ANALYSIS OF FORENSIC SAMPLES USING THE LINEAR ARRAYS OF IMMOBILIZED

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					      ANALYSIS OF FORENSIC SAMPLES USING THE LINEAR ARRAYS OF IMMOBILIZED
       SEQUENCE-SPECIFIC OLIGONUCLEOTIDE PROBES AND mtDNA SEQUENCING
               1                               2                    3                         1
Diana Williams , MSFS, Cassandra Calloway , MS, Mehul Anjaria , BA, George Herrin, Jr. ,
                               2
Ph.D. and Rebecca Reynolds , Ph.D.
1
 Georgia Bureau of Investigation Division of Forensic Science, Decatur, GA
2
 Roche Molecular Systems, Inc., Alameda, CA
3
 San Bernardino County Sheriff’s Department, San Bernardino, CA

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Typing mtDNA using linear arrays of immobilized sequence-specific oligonucleotide (SSO) probes
provides a rapid method for comparing hairs without the need to do an extensive microscopic
comparison. MtDNA typing using SSO probes also can be used for other types of samples such as
blood, semen, and saliva. If needed, sequencing may be performed when the information that is
provided by SSO typing is not sufficient to exclude individuals as the source of biological sample.

To investigate the value of linear arrays as a screening tool, a variety of biological samples from
adjudicated cases were typed. Hairs from sexual assault cases were used to make eight mock
cases. Three questioned pubic hairs, a known victim bloodstain, and a known suspect bloodstain
were provided for each case. The linear arrays used to type these samples detect polymorphisms in
10 segments of the mtDNA control region, spanning both hypervariable regions I and II.

In the majority of the cases, the SSO typing was sufficient for determining whether the suspect could
be the source of the hairs. As in all mtDNA testing, exclusion can be determined with certainty using
SSO typing, while identical SSO types indicate the mtDNA originated from someone within the
maternal lineage or someone who has the same SSO type. Of the eight cases, there were three clear
exclusions of the suspect, four cases in which the questioned the hairs could have originated from
either the suspect or the victim and one case in which the SSO typing could not distinguish between
the victim or suspect. Out of these eight mock cases, it was only necessary to sequence the samples
from one case in order to distinguish between the victim and suspect. The sequencing of the HVI and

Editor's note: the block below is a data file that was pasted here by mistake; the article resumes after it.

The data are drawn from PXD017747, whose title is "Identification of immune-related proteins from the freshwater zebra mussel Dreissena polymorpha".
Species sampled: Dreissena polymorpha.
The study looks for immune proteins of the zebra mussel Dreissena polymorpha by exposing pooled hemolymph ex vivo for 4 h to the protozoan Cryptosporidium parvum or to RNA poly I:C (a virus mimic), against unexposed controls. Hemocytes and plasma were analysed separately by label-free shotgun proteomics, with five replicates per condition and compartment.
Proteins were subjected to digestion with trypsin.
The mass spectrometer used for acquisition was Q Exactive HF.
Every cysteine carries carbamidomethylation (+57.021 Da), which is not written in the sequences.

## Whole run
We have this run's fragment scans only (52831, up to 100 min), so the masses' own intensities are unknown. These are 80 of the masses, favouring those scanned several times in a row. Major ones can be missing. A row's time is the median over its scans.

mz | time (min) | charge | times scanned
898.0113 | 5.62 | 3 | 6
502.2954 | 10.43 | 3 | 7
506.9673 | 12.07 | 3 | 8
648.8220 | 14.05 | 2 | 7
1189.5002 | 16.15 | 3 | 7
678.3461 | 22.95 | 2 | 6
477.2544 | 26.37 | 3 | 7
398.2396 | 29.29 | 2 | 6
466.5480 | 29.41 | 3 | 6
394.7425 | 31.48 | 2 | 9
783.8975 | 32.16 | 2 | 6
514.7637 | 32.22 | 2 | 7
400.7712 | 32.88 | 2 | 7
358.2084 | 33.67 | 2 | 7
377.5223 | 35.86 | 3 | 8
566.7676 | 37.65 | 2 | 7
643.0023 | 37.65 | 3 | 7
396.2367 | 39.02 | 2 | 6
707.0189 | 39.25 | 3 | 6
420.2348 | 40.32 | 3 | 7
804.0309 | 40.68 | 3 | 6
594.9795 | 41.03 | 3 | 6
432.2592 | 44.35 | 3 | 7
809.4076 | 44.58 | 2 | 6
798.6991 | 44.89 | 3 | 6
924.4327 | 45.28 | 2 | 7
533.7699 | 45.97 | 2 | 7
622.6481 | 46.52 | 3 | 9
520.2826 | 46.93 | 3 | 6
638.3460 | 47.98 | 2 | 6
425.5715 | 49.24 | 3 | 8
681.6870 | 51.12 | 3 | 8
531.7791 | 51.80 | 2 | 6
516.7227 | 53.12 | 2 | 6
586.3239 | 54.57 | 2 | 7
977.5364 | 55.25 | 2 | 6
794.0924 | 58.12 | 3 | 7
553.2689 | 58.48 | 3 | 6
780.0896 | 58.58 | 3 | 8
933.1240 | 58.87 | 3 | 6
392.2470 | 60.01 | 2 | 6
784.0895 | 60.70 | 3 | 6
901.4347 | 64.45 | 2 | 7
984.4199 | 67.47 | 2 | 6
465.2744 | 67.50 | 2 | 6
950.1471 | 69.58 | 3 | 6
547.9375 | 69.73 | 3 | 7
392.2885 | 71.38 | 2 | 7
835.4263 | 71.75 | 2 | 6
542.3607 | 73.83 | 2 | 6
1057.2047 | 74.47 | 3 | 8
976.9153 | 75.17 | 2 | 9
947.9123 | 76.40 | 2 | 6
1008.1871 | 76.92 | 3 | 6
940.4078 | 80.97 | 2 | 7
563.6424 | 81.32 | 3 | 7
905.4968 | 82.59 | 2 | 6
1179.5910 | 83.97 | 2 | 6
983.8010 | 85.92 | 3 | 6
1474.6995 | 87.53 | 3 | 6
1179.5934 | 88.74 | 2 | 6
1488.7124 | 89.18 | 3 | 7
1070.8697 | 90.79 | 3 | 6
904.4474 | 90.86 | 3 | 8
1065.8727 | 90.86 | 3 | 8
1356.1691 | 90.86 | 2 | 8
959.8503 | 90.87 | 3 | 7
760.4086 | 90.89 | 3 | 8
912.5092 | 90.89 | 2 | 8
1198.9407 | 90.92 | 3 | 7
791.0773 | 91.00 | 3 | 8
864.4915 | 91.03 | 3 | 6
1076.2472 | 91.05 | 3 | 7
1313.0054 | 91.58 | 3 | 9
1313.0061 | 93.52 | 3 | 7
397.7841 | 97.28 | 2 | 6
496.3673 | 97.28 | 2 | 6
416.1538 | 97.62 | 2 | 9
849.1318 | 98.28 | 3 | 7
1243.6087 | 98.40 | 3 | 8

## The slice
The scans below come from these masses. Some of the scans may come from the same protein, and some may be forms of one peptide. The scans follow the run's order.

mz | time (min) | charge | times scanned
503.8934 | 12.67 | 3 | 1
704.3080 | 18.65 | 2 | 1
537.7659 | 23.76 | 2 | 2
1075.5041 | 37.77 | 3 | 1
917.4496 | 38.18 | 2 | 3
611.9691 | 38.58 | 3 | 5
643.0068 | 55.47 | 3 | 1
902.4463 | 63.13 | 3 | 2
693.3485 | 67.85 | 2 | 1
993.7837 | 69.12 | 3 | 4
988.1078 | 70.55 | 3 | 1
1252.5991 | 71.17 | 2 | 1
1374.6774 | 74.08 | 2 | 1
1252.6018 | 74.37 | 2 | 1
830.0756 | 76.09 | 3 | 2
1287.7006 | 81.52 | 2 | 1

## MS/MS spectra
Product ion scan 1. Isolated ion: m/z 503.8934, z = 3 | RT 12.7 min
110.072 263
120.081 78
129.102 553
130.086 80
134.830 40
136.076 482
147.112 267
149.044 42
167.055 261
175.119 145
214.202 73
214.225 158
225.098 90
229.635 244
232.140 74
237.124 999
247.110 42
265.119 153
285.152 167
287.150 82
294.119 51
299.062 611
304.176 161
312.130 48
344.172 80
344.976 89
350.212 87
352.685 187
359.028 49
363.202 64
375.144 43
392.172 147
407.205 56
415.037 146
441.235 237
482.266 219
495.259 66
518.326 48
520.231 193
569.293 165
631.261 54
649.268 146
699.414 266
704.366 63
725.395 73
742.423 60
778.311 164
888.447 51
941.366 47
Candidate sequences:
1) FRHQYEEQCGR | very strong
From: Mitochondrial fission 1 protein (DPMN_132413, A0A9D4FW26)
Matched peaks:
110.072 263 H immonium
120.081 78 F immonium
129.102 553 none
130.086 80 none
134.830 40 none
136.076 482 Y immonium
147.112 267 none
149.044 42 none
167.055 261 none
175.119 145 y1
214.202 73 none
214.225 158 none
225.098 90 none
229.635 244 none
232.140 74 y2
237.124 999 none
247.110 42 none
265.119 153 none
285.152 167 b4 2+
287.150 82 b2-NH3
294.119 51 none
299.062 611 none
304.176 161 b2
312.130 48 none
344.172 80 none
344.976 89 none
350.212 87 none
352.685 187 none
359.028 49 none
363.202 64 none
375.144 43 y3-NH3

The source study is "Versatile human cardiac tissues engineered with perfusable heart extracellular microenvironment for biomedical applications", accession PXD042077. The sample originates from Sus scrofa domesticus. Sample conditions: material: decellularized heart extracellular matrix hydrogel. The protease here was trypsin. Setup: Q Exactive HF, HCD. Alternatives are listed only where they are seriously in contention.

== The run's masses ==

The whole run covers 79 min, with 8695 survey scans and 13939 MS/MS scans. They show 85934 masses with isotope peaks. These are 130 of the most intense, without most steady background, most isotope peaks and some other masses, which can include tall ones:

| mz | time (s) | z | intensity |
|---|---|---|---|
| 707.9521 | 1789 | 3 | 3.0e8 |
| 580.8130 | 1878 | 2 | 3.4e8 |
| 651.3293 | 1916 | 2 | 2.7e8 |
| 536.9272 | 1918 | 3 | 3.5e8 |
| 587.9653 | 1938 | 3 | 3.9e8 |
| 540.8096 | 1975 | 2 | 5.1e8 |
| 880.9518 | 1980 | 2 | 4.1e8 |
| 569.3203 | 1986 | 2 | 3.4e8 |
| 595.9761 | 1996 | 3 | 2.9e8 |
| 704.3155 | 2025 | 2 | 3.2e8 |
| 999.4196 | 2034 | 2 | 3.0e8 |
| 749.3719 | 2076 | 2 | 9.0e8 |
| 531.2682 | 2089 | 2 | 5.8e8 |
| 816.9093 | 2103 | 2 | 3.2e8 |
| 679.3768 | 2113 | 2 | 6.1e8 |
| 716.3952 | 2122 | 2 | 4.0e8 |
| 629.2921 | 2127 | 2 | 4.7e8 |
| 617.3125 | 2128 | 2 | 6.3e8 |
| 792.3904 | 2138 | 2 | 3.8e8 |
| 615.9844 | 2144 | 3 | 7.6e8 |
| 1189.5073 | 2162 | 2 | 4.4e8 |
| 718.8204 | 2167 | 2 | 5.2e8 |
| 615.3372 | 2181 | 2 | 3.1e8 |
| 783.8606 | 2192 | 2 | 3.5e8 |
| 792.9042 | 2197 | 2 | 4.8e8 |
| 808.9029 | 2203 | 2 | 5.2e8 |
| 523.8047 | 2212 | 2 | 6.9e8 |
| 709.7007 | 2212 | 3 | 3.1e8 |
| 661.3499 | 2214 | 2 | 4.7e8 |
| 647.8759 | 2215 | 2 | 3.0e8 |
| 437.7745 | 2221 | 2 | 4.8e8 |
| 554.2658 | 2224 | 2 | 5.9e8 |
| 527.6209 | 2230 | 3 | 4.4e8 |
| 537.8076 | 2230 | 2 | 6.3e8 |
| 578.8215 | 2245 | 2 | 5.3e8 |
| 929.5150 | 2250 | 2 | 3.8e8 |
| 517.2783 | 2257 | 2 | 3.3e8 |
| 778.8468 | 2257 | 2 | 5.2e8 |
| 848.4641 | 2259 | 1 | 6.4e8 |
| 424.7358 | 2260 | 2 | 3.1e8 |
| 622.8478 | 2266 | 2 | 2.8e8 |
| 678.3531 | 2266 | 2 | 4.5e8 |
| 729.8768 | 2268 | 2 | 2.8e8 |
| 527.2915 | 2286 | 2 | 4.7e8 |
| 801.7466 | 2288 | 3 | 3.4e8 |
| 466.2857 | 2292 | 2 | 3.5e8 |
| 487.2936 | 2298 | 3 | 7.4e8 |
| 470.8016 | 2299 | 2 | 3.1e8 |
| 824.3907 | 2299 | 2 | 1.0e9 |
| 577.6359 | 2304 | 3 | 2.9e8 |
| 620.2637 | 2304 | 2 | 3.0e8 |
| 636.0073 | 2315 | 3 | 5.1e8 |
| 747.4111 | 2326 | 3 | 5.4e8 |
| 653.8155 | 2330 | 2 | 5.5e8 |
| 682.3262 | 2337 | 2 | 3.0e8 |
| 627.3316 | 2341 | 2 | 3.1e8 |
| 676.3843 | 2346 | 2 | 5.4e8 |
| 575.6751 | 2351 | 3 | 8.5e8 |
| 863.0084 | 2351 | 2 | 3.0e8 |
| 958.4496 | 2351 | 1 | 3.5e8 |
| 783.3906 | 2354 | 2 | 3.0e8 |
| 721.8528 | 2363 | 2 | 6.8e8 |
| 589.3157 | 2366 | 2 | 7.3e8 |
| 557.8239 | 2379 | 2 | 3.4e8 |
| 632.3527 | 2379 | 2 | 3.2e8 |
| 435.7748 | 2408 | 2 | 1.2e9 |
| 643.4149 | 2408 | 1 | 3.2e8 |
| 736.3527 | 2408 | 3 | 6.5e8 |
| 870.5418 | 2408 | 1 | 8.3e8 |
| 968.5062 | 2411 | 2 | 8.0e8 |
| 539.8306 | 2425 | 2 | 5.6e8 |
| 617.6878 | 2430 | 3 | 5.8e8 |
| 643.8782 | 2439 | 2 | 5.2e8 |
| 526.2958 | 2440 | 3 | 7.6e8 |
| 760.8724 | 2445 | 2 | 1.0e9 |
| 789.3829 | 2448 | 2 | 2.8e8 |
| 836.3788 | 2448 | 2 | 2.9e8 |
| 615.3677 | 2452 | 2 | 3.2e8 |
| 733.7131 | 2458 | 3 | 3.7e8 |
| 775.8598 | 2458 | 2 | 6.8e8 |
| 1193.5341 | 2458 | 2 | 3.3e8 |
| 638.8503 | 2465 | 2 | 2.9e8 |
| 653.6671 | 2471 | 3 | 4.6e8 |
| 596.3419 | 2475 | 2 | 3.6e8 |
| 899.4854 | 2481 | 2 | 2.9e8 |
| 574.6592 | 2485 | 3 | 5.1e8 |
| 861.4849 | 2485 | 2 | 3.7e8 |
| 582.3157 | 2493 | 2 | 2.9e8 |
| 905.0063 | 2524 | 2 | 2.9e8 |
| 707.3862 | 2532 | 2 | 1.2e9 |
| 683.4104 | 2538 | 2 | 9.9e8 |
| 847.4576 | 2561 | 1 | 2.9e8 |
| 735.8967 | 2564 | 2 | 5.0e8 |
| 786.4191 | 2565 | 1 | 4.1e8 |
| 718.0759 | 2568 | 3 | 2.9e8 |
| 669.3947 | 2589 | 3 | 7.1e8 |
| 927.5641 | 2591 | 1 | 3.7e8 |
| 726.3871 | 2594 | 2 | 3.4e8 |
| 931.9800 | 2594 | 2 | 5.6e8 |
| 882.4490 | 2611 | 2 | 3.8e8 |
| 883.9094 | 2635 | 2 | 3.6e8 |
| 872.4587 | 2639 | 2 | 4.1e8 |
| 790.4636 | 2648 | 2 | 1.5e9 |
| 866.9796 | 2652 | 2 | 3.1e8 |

HVII regions did provide discriminatory information in each case that was inconclusive using the SSO
probe linear arrays.

Evidence from 11 cases already analyzed using STR typing at the Georgia Bureau of Investigation
was used for SSO typing and sequencing. The evidence from these cases included sexual assault
samples, as well as a semen stain, bloodstains, and saliva stains. As with the samples used above,
two hypervariable segments of the mtDNA control region were amplified and typed using the linear
arrays of SSO probes. The amplified products were sequenced to compare to the results of the linear
array typing. SSO probe typing of the mixed samples from the sexual assault cases proved
uninformative since the sperm mtDNA, located within the neckpiece, is co-extracted with the vaginal
cell DNA. In those cases the mtDNA originating from the victim overwhelmed any signal from the
sperm. Results concordant with those obtained from the prior STR testing were obtained in all of the
other cases, indicating the linear arrays of SSO probes do have the ability to quickly and easily
exclude individuals as the source of the biological specimen.

Typing of the samples with the SSO probe linear arrays provided a rapid screening method to quickly
eliminate or include a suspect as the possible source of the hairs. With this technique up to 40
samples could be typed at one time. When sequence analysis is required to obtain more
discriminatory information, the same amplified product used for the SSO probe typing can be used so
that no additional aliquots of the extracted sample need to be consumed. The linear arrays of SSO
probes provided a rapid, viable method of obtaining discriminatory information from samples that
prove unsuitable for STR analysis. Through the use of these linear arrays as a screening tool when
performing mtDNA typing, the overall amount of sequence analysis to be performed should be
reduced by approximately 50% as seen in these studies.